# Ideal/Brick wall Low/High-pass filters: Fourier approach not working

I am trying to take a signal (as a list) and separate it into the low frequency and high frequency parts around some split frequency f.

Given that what little signal processing I ever studied is now decades in the past, I'm probably doing the wrong thing anyway but I am puzzled by the results and maybe someone can explain them and how I should do it.

I thought the easy way would be: Fourier my signal, clear all the components above (below) f and InverseFourier back...

The test signal is a 1s chord of C (CEG in equal parts C @261Hz) for f=300 the low part seems to give the C, but the high part is not just E & G as the following graphs show.

The code (including debug for completeness) is as follows

oneWave[f_, sampleRate_] :=
Table[Cos[i 2 Pi], {i, 0, (f - 1)/f, f/sampleRate}]
nWaves[f_, sampleRate_, n_] :=
Flatten[Table[oneWave[f, sampleRate], {i, 1, n}]]
ceg4 = ListPlay[a = nWaves[261.63, 44100, 262];
1/3 (a + Take[nWaves[329.63, 44100, 330], Length[a]] +
Take[nWaves[392., 44100, 392], Length[a]]), SampleRate -> 44100]

requencySplitDebug[signalList_List, splitF_?NumberQ, myDebugParams_List]:=
Module[
(* "Some common choices for {a,b} are {0,1} (default), {-1,1} (data analysis), {1,-1} (signal processing). " *)
signalLen = Length[signalList];
fourierData = Fourier[signalList, FourierParameters->{fourierA, fourierB}];
lfPart = Chop[Re[lfIF]];
hfPart = Chop[Re[hfIF]];
If[Length[myDebugParams]==3 && myDebugParams[[1]]==True && myDebugParams[[3]] > myDebugParams[[2]],
Print["Debugging On"];
myDebugGraphics =
GraphicsGrid[{
{ListLinePlot[Take[signalList,{myDebugParams[[2]],myDebugParams[[3]]}], PlotRange->All,PlotLabel->"Signal Input Detail"],
ListLinePlot[Take[Abs[fourierData],{myDebugParams[[2]],myDebugParams[[3]]}], PlotRange->All, PlotLabel->"Signal Input Spectrum"]},
{ListLinePlot[Take[lfPart,{myDebugParams[[2]],myDebugParams[[3]]}], PlotRange->All,PlotLabel->"Lower Part Signal Detail"],
ListLinePlot[Take[Abs[Fourier[lfPart,FourierParameters->{fourierA, fourierB}]],{myDebugParams[[2]],myDebugParams[[3]]}], PlotRange->All, PlotLabel->"Lower Part Spectrum"]},
{ListLinePlot[Take[hfPart,{myDebugParams[[2]],myDebugParams[[3]]}], PlotRange->All,PlotLabel->"Upper Part Signal Detail"],
ListLinePlot[Take[Abs[Fourier[hfPart,FourierParameters->{fourierA, fourierB}]],{myDebugParams[[2]],myDebugParams[[3]]}], PlotRange->All, PlotLabel->"Upper Part Spectrum"]}
}];
myDebugData = {fourierData, lfIF, hfIF};
];

If[Length[myDebugData]==0,
Return[{lfPart,hfPart}],
Return[{lfPart,hfPart,myDebugGraphics, myDebugData}]
];
];

asplit = frequencySplitDebug[AudioData[ceg4], 300, {True, 1, 600}];
Show[asplit[[3]]]


I really do want to get as close as possible to an ideal filter with execution time on a modest PC (i3) of ~1s for a list of length ~1000 because my real signal is data not audio and both parts need to be as clean as possible for the next processing steps.

I also tried a 7th order Buttwerworth filter on ceg4 (40k points) with high attenutation and a hour later it was still running

So, to summarise: what methods would you recommend for efficiently performing a signal split like this on uniformly sampled data? What if the signal were not uniformly sampled (i.e. a proper time-series) - fit and resample or...?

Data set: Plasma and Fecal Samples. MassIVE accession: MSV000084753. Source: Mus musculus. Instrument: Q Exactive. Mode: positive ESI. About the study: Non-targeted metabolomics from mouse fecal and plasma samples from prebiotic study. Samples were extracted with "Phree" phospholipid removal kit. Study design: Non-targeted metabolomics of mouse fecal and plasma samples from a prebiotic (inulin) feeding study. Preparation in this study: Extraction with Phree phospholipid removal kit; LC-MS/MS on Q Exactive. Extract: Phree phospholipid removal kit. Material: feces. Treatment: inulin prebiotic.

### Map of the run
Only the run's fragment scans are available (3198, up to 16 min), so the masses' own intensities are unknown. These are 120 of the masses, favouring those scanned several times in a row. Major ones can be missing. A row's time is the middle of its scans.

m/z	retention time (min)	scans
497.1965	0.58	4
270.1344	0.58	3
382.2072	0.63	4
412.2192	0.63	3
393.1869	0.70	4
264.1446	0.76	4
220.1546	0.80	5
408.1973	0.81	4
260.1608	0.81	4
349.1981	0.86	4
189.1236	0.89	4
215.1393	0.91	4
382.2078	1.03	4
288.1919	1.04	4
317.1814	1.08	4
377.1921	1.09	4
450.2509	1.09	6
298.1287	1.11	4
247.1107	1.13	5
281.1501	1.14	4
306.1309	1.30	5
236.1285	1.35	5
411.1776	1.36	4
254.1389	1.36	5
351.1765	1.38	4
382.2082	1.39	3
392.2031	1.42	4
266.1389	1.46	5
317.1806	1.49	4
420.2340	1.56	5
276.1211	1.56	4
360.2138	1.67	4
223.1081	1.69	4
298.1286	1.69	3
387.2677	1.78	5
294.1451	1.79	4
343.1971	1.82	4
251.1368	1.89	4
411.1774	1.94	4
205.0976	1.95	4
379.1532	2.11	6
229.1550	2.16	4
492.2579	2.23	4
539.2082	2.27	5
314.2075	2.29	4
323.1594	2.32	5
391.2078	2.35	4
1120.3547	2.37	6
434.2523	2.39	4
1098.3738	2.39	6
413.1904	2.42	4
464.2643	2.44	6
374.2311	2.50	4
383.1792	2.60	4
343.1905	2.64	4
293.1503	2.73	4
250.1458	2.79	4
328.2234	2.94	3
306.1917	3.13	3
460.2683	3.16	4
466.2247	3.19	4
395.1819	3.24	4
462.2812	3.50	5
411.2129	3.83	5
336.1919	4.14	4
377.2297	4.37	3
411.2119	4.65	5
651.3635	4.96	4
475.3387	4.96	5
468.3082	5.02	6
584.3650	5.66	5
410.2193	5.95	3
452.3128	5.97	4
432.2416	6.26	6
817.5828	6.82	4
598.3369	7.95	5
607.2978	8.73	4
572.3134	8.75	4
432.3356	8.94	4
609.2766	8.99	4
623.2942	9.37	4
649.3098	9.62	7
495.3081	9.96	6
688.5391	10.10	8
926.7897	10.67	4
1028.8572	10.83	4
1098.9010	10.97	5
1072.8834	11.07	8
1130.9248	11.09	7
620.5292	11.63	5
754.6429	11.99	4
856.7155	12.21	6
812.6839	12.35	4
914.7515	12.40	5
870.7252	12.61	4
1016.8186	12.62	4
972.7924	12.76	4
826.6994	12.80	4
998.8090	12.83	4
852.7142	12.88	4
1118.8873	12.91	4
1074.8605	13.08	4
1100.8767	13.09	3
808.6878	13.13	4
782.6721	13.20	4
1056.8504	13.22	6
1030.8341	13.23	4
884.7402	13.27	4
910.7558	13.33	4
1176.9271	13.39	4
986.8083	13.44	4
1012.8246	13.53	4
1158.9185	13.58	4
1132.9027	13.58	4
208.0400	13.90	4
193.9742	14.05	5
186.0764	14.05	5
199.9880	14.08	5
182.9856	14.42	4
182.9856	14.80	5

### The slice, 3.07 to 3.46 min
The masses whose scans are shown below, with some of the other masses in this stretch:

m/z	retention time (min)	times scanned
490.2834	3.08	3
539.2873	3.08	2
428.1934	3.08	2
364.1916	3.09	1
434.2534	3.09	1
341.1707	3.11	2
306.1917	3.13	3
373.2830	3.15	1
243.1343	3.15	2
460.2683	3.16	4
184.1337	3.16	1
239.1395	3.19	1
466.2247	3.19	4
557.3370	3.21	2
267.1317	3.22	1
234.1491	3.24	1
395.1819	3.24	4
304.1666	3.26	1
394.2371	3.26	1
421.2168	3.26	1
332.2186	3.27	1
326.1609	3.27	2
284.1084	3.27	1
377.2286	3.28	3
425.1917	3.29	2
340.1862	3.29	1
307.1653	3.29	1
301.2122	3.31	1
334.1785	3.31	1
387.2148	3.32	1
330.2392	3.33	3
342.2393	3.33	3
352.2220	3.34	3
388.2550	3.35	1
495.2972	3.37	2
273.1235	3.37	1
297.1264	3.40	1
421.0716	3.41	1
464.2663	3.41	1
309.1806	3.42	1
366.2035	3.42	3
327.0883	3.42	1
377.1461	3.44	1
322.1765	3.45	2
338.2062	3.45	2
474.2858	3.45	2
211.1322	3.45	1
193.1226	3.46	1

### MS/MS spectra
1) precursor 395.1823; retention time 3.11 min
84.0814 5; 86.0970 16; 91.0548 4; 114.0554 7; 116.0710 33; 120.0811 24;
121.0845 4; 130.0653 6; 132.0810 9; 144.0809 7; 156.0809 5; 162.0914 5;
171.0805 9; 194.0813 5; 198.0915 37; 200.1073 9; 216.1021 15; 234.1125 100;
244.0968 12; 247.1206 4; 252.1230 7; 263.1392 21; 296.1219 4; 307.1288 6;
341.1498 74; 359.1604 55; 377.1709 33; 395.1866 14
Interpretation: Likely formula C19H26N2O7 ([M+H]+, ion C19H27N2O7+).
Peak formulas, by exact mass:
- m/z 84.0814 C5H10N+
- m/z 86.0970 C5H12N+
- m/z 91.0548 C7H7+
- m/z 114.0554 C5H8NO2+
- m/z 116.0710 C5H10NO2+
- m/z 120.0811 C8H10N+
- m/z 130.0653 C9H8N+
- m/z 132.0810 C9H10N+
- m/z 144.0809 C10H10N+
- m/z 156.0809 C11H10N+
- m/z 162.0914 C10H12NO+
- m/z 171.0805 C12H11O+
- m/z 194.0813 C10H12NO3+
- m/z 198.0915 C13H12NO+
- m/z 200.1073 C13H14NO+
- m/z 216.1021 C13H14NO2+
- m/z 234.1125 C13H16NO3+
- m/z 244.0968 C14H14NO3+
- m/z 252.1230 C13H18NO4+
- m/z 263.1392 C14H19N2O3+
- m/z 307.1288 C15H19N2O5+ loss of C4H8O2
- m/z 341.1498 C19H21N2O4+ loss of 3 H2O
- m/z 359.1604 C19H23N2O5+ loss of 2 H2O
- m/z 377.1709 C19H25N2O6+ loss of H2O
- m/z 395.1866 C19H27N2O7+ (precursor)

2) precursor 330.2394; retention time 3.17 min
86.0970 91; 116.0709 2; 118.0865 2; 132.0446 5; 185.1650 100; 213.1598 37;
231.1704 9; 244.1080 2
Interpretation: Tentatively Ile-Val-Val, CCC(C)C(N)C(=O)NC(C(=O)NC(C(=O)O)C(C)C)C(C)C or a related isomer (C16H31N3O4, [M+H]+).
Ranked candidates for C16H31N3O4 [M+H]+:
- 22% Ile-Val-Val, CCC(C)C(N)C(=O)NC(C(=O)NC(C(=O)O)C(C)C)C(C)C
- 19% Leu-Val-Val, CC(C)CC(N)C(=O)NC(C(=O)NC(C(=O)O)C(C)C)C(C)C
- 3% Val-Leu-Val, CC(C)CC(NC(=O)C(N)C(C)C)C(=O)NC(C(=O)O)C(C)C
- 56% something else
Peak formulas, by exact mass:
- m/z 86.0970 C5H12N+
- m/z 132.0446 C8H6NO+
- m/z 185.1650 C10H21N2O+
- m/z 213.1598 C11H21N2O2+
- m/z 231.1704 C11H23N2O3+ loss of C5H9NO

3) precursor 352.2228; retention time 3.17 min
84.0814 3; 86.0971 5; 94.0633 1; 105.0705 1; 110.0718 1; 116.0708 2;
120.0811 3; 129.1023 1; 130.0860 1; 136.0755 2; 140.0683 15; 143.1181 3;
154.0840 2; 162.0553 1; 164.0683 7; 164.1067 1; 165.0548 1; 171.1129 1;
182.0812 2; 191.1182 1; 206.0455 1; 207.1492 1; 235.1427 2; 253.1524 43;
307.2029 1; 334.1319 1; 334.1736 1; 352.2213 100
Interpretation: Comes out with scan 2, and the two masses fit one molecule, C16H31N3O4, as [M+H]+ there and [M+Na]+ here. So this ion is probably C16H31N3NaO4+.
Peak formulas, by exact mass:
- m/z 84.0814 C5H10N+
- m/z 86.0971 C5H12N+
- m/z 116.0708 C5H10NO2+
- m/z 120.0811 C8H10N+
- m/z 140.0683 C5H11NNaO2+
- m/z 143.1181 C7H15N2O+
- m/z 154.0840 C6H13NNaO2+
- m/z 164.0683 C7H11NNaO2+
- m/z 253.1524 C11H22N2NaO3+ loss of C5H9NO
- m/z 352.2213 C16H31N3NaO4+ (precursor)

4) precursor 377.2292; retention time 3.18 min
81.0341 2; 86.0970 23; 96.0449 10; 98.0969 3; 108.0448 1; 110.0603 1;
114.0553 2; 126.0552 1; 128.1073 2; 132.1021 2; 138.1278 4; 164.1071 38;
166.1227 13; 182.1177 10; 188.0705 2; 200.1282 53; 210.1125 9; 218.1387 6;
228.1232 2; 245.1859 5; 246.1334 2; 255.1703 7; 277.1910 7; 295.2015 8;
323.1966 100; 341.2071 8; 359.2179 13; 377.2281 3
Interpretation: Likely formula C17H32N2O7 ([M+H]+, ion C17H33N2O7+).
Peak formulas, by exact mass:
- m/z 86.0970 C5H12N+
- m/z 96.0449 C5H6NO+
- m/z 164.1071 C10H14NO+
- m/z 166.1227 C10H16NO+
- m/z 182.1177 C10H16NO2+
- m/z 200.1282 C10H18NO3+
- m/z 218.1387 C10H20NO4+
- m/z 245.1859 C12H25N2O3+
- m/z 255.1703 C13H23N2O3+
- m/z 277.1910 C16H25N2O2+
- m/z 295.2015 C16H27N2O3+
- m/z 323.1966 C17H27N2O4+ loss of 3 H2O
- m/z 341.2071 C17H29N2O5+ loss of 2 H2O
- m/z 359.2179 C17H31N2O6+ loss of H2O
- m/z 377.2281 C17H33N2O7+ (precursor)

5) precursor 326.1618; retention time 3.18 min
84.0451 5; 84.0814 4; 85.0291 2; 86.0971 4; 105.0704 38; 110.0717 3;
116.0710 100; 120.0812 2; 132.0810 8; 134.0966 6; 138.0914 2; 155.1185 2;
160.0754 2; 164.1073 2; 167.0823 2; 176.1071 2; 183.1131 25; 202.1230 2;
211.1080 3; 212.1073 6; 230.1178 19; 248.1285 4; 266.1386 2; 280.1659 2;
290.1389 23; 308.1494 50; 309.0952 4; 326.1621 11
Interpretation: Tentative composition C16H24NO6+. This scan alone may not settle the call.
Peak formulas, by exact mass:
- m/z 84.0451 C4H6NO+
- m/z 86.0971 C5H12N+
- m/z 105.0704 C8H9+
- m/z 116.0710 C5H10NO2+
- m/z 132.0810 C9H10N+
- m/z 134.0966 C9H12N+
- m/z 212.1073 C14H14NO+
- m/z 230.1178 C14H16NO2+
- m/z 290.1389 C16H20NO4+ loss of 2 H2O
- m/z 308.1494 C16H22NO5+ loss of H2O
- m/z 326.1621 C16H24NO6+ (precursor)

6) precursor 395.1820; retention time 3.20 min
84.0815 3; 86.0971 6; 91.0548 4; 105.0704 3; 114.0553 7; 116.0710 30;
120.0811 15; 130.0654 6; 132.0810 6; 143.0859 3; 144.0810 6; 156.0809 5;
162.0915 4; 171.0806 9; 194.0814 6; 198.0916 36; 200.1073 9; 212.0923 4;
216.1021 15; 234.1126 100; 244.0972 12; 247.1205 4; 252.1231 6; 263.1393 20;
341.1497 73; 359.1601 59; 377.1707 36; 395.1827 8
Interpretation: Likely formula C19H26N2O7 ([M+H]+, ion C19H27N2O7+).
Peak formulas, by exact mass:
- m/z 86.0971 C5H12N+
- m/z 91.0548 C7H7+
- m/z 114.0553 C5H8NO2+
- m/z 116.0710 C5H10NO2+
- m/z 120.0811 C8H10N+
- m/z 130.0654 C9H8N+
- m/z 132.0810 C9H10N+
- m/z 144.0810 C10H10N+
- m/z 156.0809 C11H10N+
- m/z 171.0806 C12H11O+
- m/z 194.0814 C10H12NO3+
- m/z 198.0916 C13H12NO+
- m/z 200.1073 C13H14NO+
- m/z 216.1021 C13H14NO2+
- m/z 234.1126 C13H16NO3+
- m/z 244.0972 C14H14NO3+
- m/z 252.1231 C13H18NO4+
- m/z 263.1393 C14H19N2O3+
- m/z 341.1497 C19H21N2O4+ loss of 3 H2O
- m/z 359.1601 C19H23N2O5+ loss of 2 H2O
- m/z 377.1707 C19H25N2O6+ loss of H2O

And why did my hf part still have the lf component?

• Why not use LowpassFilter and HighpassFilter? There is no such thing as an "ideal" filter, and with these commands you can get closer by choosing the filter length option larger. – bill s Nov 23 '17 at 18:35
• You may find some details on Fourier here. Have you taken into account the fact that the spectrum has the frequency range you expect (up to sample rate/2) followed by the values corresponding to negative frequencies? – Hugh Dec 3 '17 at 19:56
• @Hugh That is indeed exactly the issue I identified in my answer below :) – Julian Moore Dec 4 '17 at 8:19

The key question in the original post is: "why did my hf part still have the lf component?" since the answer to this dictates the rest.

The answer is that for a pure real signal, the Fourier coefficients are symmetric, i.e. if there are $n$ coefficients, the $k^{th}$ Fourier coefficient $F_k = F_{n-k}$. If the OP had taken a little longer to think about the theory before rushing to implement a (literally) half-baked idea, he might have seen this.

The original method to split a signal into lf and hf parts neglected the symmetry in Fourier coefficients for real signals and merely cleared the coefficients at one end before applying the inverse fourier & taking of real parts to recover the time domain signal.

rPad = PadRight[Take[fourierData,{1,splitF}],signalLen];
lfPart = Chop[Re[lfIF]];
hfPart = Chop[Re[hfIF]];


Thus in taking or clearing at only one end of the signal, only half the necessary coefficients were being used, hence the fact that in the illustrations provided, the spectrum of the lf part shows that the desired 261Hz signal has exactly half the amplitude of the 261Hz component in the input.

The correct approach is to replace the left/right padding with left-right/centre clearing

lfPad = ReplacePart[fourierData,Table[{i},{i,splitF+1,signalLen-splitF}]->0];

• (+1) for the use of ReplacePart`, i'll try to make this function part of my day-to-day repertoire now. – Thies Heidecke Dec 3 '17 at 16:02